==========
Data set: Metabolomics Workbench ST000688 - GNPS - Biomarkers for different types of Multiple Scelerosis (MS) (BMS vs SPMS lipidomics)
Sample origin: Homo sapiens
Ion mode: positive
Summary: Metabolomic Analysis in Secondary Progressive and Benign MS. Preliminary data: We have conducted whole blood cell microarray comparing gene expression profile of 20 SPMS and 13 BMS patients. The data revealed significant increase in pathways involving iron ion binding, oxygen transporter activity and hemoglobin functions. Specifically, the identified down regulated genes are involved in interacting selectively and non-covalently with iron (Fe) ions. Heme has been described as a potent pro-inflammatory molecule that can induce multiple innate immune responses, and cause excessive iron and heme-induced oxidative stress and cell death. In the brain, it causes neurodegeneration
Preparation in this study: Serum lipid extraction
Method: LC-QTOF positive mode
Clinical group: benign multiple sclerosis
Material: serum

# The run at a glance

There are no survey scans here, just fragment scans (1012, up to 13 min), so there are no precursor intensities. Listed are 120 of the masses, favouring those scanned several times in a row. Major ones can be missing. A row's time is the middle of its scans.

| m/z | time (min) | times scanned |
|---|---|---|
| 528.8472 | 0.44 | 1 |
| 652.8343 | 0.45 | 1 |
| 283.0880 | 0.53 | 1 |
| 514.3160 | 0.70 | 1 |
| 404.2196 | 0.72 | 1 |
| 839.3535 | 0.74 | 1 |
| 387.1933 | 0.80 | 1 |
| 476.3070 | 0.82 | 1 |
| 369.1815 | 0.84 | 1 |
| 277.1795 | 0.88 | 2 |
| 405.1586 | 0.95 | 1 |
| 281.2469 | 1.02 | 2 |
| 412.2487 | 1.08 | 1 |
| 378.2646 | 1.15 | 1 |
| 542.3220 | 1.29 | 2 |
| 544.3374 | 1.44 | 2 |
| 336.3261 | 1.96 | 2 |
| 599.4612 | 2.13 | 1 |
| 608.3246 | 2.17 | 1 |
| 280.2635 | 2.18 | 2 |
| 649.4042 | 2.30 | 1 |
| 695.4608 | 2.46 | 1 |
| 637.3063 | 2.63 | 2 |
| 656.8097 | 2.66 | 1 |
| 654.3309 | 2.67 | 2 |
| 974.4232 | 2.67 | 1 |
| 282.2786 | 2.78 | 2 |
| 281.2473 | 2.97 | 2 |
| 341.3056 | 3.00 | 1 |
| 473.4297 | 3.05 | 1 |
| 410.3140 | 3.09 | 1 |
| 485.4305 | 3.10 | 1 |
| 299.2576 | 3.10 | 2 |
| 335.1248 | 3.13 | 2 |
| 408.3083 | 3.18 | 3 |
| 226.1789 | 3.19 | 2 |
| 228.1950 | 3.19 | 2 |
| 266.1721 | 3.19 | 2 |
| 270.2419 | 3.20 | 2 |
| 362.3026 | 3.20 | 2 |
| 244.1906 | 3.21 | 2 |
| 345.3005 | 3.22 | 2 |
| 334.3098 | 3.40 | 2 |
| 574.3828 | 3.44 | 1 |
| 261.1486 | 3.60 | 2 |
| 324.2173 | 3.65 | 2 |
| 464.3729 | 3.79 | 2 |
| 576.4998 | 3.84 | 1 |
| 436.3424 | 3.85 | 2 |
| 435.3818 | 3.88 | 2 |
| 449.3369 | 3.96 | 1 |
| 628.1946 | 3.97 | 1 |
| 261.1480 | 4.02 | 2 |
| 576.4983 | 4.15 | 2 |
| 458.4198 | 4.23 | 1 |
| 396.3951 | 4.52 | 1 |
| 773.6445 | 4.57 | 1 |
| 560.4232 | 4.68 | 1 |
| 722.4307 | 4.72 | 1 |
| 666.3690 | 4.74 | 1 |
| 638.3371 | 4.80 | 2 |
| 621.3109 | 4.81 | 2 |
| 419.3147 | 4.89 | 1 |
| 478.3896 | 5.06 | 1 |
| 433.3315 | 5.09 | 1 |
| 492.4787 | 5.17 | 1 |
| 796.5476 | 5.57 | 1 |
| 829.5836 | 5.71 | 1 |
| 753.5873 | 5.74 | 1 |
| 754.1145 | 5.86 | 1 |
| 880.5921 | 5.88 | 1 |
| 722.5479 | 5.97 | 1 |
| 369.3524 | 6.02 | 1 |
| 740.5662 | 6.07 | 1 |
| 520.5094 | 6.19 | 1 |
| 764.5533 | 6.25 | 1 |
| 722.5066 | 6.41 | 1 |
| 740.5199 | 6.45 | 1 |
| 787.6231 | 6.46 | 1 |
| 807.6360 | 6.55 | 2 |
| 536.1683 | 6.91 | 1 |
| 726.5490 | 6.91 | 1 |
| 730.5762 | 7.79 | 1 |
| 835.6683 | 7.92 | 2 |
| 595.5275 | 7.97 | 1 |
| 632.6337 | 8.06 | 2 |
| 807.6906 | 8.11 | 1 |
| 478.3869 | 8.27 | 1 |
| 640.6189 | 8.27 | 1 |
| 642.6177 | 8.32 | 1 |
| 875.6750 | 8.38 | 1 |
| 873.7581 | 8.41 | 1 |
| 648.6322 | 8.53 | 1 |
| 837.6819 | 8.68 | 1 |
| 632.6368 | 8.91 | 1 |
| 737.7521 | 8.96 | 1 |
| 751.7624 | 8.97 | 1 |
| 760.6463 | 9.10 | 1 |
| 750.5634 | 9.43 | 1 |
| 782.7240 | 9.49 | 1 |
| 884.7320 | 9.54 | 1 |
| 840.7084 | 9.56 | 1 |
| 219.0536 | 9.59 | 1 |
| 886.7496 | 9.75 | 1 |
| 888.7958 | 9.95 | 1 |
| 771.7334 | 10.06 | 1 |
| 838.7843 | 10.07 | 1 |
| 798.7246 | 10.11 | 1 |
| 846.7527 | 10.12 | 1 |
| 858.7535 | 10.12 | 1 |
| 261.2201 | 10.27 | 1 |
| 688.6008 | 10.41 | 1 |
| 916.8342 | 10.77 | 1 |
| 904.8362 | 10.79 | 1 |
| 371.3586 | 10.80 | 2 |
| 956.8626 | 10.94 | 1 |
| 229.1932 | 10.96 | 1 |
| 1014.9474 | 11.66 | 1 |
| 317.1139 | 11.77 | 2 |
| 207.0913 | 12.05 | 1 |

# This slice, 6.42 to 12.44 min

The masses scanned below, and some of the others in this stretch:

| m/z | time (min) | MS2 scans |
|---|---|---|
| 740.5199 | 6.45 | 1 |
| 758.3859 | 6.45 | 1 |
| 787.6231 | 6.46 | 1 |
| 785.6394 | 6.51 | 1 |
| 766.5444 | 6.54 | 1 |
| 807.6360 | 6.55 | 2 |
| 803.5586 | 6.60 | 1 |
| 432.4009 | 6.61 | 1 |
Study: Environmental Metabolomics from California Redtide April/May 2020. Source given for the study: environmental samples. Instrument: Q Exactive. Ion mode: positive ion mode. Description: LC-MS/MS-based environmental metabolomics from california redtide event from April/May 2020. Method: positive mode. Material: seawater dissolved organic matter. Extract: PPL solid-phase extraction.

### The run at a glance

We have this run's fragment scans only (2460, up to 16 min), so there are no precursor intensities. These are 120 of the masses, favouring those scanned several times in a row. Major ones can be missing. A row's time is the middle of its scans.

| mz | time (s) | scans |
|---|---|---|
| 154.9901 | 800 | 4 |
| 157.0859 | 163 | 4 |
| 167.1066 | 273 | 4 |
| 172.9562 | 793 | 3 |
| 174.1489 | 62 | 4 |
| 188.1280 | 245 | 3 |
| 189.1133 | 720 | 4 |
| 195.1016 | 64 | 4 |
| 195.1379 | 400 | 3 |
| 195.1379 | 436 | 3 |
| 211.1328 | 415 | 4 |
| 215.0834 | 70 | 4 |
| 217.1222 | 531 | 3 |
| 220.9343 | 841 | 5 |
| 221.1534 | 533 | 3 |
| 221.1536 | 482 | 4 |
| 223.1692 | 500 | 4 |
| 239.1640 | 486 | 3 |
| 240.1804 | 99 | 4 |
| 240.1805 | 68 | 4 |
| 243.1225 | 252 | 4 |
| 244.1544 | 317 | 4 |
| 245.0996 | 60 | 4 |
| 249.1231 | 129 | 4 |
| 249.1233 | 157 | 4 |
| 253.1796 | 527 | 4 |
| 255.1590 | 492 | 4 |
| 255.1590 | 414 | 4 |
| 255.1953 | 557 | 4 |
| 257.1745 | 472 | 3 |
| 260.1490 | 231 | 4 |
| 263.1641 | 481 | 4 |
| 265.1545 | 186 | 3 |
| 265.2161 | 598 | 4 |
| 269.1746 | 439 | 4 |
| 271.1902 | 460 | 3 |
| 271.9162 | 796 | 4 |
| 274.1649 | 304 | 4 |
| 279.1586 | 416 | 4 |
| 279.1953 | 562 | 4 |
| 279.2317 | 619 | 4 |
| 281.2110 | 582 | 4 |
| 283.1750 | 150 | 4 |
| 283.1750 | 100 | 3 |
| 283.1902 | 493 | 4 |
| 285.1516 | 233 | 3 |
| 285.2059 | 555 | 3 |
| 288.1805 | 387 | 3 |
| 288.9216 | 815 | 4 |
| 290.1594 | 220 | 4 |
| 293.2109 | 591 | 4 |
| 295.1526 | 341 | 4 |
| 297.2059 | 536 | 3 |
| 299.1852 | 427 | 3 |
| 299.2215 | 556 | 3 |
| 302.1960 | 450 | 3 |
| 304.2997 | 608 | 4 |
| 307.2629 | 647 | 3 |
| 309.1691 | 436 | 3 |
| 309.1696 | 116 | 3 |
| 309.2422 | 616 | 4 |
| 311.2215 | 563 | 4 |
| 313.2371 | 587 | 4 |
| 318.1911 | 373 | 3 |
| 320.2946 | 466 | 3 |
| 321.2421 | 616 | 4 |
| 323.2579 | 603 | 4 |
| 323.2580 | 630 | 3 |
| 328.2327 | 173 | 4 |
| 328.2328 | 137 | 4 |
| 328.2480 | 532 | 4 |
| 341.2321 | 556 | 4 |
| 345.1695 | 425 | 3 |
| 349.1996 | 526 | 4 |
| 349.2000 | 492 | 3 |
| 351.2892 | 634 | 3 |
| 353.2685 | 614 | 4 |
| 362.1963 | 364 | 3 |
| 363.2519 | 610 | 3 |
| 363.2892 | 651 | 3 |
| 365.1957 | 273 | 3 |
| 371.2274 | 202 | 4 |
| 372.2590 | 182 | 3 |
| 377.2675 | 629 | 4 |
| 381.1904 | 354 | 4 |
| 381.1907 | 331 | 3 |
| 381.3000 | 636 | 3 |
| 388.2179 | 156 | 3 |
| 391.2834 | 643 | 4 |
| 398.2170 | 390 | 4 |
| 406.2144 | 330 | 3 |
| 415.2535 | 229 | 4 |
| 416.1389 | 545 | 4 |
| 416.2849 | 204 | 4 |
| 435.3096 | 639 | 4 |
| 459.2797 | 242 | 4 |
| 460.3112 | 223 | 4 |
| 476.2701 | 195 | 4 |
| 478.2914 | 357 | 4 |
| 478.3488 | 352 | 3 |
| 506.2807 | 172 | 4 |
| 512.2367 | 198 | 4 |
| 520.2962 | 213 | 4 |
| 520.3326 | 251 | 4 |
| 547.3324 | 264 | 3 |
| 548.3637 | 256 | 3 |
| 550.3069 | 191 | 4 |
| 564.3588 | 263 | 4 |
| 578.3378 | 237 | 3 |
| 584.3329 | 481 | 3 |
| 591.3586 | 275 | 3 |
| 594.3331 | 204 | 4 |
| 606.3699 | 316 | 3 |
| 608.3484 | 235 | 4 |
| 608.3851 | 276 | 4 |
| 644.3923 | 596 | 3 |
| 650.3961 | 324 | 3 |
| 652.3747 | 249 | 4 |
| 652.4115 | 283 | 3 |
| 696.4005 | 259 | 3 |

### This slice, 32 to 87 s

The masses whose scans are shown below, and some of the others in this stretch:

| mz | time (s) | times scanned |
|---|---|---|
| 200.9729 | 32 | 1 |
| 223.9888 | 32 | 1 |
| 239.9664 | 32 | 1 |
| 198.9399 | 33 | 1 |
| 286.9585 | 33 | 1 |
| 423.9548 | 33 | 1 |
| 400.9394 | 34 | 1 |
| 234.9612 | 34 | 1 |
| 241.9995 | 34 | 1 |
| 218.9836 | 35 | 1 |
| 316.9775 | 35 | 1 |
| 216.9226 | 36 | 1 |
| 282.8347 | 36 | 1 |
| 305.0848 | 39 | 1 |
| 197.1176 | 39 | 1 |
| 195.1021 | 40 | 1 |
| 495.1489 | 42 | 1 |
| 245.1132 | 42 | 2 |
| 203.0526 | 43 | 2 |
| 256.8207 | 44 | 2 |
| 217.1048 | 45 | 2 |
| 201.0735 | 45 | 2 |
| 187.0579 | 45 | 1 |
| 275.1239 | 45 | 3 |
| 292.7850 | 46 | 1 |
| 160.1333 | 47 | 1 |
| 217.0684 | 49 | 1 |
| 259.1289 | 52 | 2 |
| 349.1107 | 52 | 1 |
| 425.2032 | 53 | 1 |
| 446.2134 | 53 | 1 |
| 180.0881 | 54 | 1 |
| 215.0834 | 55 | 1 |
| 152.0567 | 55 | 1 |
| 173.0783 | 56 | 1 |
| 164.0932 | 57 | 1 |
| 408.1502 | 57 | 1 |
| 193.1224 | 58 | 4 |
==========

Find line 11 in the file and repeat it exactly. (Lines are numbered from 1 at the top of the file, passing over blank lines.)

| m/z | time (min) | times scanned |